Harvestmen: Lifespan, Facts & Types

Instructor: Sarah Friedl

Sarah has two Master's, one in Zoology and one in GIS, a Bachelor's in Biology, and has taught college level Physical Science and Biology.

Though often mistaken for their relatives, harvestmen are unique creatures that stand apart from the crowd. In this lesson we'll discuss what harvestmen are, some interesting things to know about them, and the different kinds that exist.

I'm Not a Spider!

One very common source of confusion in the animal world involves spiders and their relatives. For example, spiders and other arachnids, such as ticks, mites, and scorpions, are often confused for insects. Another misconception within the Arachnida class is between spiders and harvestmen. Sometimes called 'daddy long legs', these creatures are in a separate order from spiders, called Opiliones.

Spiders (top) have 8 eyes and 2 body segments, while harvestmen (bottom) have only two eyes and one body segment
harvestmen spider comparison

The confusion between the two is not unjustified since they do have some similarities. And from high above the ground, our eyes tend to see all round things with eight long legs as spiders. But harvestmen have some distinct anatomical differences that you can see if you look closely enough. First, they do not have a separate head region - it's just one fused body. Harvestmen also have only one pair of eyes, while most spiders have a whopping four. And finally, harvestmen do not have fangs, venom, or silk glands.

Biology & Facts

So now that you know what harvestmen aren't, let's talk about what they are. Harvestmen are numerous and widespread. There are over 6,600 species of harvestmen, and they can be found just about everywhere but Antarctica. They need humidity, so they thrive in environments like forests and caves. Their average body length is 5/16 of an inch, and their leg span can exceed half a foot! They are typically carnivorous and feed on insects, though they are also scavengers of dead insects and plant material.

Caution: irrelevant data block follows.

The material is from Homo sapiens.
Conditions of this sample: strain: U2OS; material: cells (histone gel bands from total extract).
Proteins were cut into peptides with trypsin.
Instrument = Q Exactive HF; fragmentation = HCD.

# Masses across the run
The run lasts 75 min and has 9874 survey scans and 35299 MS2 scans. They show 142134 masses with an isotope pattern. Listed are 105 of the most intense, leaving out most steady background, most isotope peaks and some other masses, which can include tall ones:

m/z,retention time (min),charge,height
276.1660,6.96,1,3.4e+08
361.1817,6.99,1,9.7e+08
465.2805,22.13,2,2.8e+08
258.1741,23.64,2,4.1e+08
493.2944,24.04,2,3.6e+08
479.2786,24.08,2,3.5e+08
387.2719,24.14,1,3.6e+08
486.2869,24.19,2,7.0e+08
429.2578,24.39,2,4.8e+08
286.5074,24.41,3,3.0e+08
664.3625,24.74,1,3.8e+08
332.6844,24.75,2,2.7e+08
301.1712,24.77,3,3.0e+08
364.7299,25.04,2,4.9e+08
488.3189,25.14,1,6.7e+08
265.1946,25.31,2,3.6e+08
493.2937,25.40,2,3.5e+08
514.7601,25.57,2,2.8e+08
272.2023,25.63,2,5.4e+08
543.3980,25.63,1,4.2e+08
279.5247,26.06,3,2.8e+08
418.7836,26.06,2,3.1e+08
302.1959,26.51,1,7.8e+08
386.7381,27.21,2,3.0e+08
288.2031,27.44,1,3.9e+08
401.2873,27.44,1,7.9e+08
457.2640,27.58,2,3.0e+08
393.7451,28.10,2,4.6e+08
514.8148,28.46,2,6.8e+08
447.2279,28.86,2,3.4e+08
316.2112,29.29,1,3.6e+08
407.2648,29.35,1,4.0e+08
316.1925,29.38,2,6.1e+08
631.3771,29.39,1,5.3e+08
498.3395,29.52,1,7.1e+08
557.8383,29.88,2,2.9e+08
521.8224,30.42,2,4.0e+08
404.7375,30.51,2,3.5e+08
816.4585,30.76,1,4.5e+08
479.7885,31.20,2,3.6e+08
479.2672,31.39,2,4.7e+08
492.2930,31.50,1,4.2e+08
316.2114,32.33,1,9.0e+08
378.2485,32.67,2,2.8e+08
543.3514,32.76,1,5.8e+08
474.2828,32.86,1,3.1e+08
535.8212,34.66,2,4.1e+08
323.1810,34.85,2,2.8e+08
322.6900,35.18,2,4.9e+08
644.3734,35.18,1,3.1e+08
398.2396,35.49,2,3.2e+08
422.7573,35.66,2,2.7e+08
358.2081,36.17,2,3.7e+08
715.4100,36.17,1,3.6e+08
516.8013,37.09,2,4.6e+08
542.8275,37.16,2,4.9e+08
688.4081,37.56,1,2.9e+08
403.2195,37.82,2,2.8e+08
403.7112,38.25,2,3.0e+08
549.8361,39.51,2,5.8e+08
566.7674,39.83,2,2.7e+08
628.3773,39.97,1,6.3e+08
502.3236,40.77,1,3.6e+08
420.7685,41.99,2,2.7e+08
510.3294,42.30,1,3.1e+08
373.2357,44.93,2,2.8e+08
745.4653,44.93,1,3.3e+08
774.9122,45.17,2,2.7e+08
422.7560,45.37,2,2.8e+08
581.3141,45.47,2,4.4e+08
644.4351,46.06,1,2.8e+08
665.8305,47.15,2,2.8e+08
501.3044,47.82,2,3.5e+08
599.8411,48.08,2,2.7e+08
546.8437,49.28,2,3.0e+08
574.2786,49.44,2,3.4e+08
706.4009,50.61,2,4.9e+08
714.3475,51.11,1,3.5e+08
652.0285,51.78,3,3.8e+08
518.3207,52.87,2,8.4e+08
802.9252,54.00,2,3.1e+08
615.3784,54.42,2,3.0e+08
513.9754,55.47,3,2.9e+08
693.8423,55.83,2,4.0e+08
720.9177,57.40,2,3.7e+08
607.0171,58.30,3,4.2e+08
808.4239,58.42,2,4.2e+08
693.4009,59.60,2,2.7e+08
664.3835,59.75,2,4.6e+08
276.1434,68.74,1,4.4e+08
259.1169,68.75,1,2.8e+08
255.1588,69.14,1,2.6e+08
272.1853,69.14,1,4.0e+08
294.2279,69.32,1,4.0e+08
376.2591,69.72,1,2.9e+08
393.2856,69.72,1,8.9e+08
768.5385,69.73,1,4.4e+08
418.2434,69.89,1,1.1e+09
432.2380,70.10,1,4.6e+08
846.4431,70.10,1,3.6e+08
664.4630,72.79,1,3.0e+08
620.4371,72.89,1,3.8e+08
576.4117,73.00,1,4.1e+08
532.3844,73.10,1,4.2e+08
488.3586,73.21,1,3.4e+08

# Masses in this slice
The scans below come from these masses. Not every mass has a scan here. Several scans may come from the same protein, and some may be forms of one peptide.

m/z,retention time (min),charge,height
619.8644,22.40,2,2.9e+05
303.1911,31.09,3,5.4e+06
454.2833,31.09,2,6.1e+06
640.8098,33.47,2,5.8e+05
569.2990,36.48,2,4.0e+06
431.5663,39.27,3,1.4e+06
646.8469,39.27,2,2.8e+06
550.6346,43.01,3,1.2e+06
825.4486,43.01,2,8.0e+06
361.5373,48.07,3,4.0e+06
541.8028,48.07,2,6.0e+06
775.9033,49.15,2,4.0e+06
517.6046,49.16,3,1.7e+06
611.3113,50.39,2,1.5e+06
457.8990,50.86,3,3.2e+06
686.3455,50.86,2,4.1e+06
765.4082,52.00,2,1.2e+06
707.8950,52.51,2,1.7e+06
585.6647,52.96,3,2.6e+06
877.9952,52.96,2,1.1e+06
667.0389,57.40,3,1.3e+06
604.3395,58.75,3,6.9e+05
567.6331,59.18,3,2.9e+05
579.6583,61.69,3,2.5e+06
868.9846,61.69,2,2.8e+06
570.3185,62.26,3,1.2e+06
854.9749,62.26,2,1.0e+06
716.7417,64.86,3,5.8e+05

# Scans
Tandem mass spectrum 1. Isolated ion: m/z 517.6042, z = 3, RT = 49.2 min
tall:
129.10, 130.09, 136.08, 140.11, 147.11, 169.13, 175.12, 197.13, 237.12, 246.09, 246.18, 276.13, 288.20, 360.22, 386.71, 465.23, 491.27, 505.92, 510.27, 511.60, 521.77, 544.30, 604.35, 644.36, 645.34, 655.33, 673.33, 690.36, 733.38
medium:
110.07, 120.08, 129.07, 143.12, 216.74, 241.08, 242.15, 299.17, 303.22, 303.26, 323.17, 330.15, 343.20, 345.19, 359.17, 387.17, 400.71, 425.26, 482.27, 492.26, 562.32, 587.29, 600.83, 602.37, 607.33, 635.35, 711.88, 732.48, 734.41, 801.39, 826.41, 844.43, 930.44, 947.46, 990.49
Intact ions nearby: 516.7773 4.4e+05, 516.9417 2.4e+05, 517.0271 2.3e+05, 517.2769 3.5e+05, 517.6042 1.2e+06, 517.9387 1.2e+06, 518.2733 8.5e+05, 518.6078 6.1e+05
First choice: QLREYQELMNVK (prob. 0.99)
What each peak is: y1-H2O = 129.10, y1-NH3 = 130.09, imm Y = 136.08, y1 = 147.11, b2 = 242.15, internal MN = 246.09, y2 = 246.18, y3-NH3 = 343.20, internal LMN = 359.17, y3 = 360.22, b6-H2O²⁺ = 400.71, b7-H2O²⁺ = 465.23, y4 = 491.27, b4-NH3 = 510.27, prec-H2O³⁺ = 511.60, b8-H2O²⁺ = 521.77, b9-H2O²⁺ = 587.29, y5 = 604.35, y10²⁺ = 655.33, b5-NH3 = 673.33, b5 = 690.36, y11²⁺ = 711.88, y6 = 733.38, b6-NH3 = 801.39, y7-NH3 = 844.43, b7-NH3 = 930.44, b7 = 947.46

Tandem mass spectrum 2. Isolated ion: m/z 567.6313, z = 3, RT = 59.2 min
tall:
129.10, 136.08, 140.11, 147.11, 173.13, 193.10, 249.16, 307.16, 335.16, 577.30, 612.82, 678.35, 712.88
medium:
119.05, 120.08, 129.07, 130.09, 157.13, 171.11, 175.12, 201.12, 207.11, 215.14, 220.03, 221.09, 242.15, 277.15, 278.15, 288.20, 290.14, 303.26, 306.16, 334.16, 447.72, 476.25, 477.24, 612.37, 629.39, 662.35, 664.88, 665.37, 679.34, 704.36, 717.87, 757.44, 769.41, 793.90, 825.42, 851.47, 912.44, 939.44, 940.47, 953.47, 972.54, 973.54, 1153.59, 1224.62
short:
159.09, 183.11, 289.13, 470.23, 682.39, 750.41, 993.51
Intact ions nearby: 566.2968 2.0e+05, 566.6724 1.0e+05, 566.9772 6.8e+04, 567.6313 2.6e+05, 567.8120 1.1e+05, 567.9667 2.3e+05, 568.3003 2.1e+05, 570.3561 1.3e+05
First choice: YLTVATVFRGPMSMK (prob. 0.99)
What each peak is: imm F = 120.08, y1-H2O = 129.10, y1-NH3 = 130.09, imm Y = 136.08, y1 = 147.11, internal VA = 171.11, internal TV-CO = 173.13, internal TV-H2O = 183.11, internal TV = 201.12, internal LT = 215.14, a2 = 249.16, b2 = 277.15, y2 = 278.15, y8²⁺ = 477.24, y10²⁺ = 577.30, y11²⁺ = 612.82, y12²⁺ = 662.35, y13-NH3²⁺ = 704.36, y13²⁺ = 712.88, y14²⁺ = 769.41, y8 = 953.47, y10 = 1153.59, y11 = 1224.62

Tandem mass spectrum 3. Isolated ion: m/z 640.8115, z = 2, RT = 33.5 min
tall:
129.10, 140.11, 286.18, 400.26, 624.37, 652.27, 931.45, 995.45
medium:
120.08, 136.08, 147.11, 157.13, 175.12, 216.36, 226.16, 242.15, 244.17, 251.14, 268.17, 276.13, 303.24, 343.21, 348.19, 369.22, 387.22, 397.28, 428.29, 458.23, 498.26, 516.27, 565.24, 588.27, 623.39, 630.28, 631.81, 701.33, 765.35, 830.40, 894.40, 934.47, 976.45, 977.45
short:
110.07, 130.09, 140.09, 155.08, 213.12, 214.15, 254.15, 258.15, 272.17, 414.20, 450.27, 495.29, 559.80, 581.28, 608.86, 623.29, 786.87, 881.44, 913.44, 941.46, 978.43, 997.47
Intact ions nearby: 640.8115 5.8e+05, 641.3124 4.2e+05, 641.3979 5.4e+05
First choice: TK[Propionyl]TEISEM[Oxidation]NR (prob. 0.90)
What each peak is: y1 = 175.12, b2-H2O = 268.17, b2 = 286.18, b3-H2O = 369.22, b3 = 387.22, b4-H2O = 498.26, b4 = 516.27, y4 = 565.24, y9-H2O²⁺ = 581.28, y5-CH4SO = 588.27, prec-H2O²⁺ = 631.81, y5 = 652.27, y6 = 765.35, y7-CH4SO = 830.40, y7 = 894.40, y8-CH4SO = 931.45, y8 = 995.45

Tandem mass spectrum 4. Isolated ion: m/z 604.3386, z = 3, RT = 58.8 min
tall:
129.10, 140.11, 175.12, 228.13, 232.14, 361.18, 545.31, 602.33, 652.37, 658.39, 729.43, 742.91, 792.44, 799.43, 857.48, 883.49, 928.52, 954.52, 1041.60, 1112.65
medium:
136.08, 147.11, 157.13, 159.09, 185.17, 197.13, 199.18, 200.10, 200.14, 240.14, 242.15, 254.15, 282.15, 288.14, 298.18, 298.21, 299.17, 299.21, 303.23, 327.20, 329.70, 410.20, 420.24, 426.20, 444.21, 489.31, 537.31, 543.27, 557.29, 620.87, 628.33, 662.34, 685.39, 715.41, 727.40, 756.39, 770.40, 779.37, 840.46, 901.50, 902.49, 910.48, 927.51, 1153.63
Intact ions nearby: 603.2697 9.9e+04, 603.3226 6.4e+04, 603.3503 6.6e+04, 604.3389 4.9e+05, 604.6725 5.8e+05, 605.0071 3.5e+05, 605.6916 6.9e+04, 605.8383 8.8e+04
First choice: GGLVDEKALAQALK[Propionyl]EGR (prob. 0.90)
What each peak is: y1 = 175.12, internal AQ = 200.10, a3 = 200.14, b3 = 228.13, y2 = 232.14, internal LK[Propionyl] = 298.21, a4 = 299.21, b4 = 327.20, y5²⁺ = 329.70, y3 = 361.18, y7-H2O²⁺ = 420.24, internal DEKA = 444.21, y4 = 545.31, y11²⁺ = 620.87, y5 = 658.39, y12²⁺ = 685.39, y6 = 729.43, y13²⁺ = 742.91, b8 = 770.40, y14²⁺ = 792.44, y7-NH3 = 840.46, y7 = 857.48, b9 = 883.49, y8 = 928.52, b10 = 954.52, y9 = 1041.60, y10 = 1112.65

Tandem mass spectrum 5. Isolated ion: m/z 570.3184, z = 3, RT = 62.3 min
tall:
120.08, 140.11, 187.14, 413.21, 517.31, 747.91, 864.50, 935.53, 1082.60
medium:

Although they only live for about one year, harvestmen have been on Earth for hundreds of millions of years. Some species of harvestmen have been known to aggregate in large numbers, with the largest recorded aggregation being an incredible 70,000 individuals. Though they are generally solitary creatures, it's thought that this grouping behavior allows them to avoid drying out during the day time in dry climates.

Like other arachnids, harvestmen have to shed their skin or molt in order to grow. Though they have eyes, they don't see very well, so it is thought that scent and touch are more useful senses. Harvestmen produce chemicals to keep predators at bay. They also produce chemicals that are useful to humans, and we have been able to isolate over 60 chemical compounds from their secretions.

Harvestmen can also shed their legs or leave one behind in the event of an attack. In fact, that leg will stay behind and twitch, distracting whoever detached it, while the harvestman makes its escape in the other direction.

Types of Harvestmen

Armored harvestmen have a bit more body protection than other types
armored harvestman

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